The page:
In this particular study, the researchers under the leadership of Dr. Esther Schalke, a vet at Germany’s armed forces school for service dogs and Prof. Holger Volk, Department Chair for Small Animal Diseases of Hanover’s University of Veterinary Medicine trained eight Bundeswehr (German Army) detection dogs over the period of a week to detect the saliva and secretions from the lungs and windpipe of patients who had been infected with SARS-CoV-2.

The 1st Secretary of the Germany Embassy in Rwanda, Renate Charlotte Lehner, said that Rwanda reach out to Germany to try the dogs in the effort to contain the spread of the coronavirus and create a solid foundation for future studies to investigate what the dogs smell and whether they can also be used to differentiate between different times of illness or clinical phenotypes.

The dog expert, Hans Ebbers, who is also CEO of Kynoscience, says there is no special breed but certain dogs are more talented.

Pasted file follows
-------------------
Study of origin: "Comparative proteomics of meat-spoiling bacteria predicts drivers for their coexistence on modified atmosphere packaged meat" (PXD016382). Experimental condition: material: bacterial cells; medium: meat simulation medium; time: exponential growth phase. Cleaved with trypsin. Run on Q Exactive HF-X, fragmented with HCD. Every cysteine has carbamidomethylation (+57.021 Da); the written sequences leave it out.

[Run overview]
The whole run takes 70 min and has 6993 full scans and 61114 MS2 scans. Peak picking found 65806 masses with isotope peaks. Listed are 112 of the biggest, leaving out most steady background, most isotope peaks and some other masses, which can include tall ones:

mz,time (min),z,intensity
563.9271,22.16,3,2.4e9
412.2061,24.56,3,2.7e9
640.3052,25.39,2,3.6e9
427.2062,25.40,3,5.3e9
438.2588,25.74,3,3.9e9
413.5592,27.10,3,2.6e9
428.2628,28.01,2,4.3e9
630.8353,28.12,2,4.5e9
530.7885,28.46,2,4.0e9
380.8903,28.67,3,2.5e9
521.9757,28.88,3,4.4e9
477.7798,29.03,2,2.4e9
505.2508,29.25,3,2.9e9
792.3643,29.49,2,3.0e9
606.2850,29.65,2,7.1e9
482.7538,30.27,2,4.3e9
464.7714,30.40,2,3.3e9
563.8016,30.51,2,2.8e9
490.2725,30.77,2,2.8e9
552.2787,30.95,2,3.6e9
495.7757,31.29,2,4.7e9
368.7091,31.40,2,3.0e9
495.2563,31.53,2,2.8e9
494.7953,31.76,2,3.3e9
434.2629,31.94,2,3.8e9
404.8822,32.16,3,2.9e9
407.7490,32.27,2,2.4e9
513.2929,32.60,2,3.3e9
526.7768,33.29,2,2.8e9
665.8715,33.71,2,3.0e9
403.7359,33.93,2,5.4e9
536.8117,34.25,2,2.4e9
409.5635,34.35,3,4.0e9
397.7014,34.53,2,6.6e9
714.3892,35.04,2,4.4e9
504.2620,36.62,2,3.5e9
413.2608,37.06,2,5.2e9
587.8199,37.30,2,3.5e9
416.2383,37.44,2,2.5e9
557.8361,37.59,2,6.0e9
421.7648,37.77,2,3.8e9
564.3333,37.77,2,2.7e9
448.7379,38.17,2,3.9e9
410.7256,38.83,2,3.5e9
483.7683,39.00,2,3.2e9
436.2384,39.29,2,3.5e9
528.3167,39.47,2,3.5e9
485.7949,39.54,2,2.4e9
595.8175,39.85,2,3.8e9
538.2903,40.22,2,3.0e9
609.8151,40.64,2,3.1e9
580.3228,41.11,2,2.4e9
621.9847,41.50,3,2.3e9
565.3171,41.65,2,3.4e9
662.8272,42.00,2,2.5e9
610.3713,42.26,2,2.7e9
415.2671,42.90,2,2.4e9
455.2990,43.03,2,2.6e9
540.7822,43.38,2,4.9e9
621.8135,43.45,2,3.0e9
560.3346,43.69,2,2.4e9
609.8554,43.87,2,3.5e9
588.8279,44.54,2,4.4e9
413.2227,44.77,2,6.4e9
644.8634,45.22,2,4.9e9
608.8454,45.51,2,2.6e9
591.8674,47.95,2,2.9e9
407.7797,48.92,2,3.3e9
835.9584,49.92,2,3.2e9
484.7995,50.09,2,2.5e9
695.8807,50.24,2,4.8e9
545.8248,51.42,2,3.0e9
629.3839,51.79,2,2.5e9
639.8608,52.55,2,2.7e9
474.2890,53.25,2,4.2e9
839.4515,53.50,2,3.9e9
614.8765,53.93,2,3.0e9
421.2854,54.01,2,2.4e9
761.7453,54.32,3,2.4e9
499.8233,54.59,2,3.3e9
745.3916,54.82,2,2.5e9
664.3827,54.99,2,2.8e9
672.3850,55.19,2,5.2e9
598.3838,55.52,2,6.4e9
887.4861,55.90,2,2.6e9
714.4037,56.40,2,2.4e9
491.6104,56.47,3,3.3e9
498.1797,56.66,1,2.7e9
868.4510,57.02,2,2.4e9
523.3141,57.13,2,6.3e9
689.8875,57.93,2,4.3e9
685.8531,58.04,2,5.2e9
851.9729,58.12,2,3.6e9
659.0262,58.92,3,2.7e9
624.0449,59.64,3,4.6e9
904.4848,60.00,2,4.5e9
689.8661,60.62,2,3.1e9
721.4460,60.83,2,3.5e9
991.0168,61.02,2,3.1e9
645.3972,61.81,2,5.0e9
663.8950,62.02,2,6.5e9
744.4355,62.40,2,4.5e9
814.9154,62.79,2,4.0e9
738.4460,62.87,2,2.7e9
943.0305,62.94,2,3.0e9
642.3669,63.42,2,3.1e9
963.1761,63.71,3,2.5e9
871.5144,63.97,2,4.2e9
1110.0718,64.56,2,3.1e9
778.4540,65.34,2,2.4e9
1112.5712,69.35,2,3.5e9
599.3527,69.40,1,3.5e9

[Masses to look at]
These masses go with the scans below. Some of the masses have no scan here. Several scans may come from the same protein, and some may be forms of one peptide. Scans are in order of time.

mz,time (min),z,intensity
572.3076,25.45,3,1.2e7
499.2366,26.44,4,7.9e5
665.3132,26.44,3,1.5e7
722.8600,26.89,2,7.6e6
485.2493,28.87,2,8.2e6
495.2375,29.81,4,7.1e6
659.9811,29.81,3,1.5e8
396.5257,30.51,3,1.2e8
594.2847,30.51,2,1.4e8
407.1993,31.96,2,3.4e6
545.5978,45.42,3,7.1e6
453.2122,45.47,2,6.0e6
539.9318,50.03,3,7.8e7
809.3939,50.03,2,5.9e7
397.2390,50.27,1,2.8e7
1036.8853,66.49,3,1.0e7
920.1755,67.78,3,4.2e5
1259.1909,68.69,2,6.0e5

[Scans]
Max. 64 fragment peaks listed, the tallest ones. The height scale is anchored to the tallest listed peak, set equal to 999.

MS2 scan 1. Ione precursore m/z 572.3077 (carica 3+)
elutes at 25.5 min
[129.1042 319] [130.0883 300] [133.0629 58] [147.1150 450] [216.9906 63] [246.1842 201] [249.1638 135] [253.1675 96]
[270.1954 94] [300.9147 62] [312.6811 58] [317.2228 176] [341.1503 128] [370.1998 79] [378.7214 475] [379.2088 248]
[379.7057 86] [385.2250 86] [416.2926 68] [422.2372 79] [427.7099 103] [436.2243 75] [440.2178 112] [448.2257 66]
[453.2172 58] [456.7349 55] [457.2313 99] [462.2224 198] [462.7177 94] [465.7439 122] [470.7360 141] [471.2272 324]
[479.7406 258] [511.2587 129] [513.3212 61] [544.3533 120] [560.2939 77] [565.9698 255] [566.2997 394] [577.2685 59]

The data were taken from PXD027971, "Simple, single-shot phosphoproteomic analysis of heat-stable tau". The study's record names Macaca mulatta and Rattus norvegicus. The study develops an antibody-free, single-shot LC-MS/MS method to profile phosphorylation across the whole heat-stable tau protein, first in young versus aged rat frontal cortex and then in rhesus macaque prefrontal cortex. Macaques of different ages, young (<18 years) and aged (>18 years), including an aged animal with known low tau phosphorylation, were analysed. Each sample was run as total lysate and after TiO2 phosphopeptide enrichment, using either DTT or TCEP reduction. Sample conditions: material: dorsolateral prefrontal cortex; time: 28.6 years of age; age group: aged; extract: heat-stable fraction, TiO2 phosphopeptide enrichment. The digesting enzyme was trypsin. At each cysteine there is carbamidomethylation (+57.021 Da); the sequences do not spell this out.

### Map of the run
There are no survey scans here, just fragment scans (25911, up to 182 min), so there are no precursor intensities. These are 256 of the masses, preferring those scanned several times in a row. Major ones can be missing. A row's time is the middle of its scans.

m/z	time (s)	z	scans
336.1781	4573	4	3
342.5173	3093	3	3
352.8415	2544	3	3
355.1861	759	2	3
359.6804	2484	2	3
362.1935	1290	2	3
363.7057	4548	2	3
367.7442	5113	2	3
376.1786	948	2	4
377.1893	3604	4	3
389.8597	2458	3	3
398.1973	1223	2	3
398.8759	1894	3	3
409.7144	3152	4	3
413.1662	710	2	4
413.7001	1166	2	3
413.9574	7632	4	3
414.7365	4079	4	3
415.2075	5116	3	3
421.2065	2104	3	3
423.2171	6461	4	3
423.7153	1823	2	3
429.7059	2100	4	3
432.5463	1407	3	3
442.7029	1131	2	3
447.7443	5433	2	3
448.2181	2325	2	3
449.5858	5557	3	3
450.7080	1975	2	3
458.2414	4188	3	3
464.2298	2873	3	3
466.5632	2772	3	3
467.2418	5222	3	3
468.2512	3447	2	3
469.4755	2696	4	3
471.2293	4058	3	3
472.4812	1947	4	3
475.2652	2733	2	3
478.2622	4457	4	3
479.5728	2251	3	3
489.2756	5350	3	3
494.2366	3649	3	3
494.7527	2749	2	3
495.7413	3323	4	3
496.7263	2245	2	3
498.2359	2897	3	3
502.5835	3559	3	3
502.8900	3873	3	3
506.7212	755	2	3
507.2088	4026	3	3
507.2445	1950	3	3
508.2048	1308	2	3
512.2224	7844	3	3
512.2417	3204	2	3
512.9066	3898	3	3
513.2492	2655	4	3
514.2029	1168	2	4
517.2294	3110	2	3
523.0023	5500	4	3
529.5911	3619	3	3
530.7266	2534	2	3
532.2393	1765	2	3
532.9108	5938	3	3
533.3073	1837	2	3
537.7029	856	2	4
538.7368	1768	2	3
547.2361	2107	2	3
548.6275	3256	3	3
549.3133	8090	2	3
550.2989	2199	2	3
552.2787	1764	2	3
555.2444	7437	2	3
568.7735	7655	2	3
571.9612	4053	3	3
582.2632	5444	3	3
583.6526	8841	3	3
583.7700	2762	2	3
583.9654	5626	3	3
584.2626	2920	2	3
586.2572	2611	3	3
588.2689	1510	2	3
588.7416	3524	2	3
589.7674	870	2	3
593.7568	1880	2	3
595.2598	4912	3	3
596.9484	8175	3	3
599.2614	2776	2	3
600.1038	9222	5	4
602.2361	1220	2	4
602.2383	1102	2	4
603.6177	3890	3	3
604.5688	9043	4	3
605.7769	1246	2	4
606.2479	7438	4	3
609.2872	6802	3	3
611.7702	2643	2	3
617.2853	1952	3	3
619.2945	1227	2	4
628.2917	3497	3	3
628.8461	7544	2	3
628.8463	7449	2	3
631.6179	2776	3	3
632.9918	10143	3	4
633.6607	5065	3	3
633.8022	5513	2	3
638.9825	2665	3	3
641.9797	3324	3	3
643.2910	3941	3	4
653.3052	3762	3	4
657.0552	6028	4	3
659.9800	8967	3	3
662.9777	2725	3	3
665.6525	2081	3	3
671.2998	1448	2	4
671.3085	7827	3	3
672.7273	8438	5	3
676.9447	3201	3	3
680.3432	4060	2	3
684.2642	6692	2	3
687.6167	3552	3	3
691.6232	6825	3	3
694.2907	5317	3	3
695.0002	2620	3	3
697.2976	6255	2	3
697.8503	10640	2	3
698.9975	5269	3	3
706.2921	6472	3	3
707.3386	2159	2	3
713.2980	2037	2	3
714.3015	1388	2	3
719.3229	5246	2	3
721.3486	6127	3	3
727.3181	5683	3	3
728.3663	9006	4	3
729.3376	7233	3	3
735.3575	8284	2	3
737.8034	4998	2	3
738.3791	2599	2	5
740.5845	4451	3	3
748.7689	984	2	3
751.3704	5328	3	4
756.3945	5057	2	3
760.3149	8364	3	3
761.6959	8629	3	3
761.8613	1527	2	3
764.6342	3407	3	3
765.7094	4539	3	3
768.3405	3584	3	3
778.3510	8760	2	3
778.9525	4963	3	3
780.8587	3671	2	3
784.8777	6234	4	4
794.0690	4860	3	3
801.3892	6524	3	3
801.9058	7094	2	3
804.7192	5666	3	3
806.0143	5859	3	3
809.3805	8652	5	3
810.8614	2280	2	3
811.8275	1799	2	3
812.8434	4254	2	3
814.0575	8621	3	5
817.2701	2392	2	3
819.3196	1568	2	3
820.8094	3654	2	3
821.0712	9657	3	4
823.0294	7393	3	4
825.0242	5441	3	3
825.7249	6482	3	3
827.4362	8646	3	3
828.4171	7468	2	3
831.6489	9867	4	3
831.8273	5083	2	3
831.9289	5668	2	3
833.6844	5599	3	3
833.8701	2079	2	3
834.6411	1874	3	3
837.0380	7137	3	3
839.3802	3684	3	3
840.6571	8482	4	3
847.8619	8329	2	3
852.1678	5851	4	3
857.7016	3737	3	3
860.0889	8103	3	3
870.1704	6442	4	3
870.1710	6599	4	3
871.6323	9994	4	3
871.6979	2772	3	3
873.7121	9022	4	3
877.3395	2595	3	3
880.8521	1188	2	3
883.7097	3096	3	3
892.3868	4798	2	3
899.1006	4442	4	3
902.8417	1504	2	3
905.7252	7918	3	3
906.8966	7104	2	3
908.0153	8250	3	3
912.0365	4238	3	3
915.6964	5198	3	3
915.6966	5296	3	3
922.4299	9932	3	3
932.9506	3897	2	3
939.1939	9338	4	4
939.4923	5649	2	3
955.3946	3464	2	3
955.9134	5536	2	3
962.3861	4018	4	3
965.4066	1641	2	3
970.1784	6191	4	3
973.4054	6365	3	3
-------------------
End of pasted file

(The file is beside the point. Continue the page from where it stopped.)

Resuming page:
CORONA VIRUS

‘Most People Don’t Need Covid Vaccine Booster’, Scientists Say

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Covid-19 vaccines work so well that most people don’t yet need a booster, an all-star panel of scientists from around the world said in a review that’s likely to fuel debate over whether to use them.

Governments would be better served to focus on immunizing the unvaccinated and to wait for more data on which boosters would be most effective and at what doses, the authors, who included two prominent U.S. Food and Drug Administration experts, argued in the medical journal The Lancet.

They based their assessment on a wide range of real-world observational studies as well as data from clinical trials.

“None of the studies has provided credible evidence of substantially declining protection against severe disease,” the authors wrote. There could also be additional side-effect risks if boosters are introduced too soon or too broadly, they said.

Most countries with ample vaccine supplies are debating whether to allocate doses for booster shots to prop up immunity and potentially help stop the spread of the more infectious delta variant.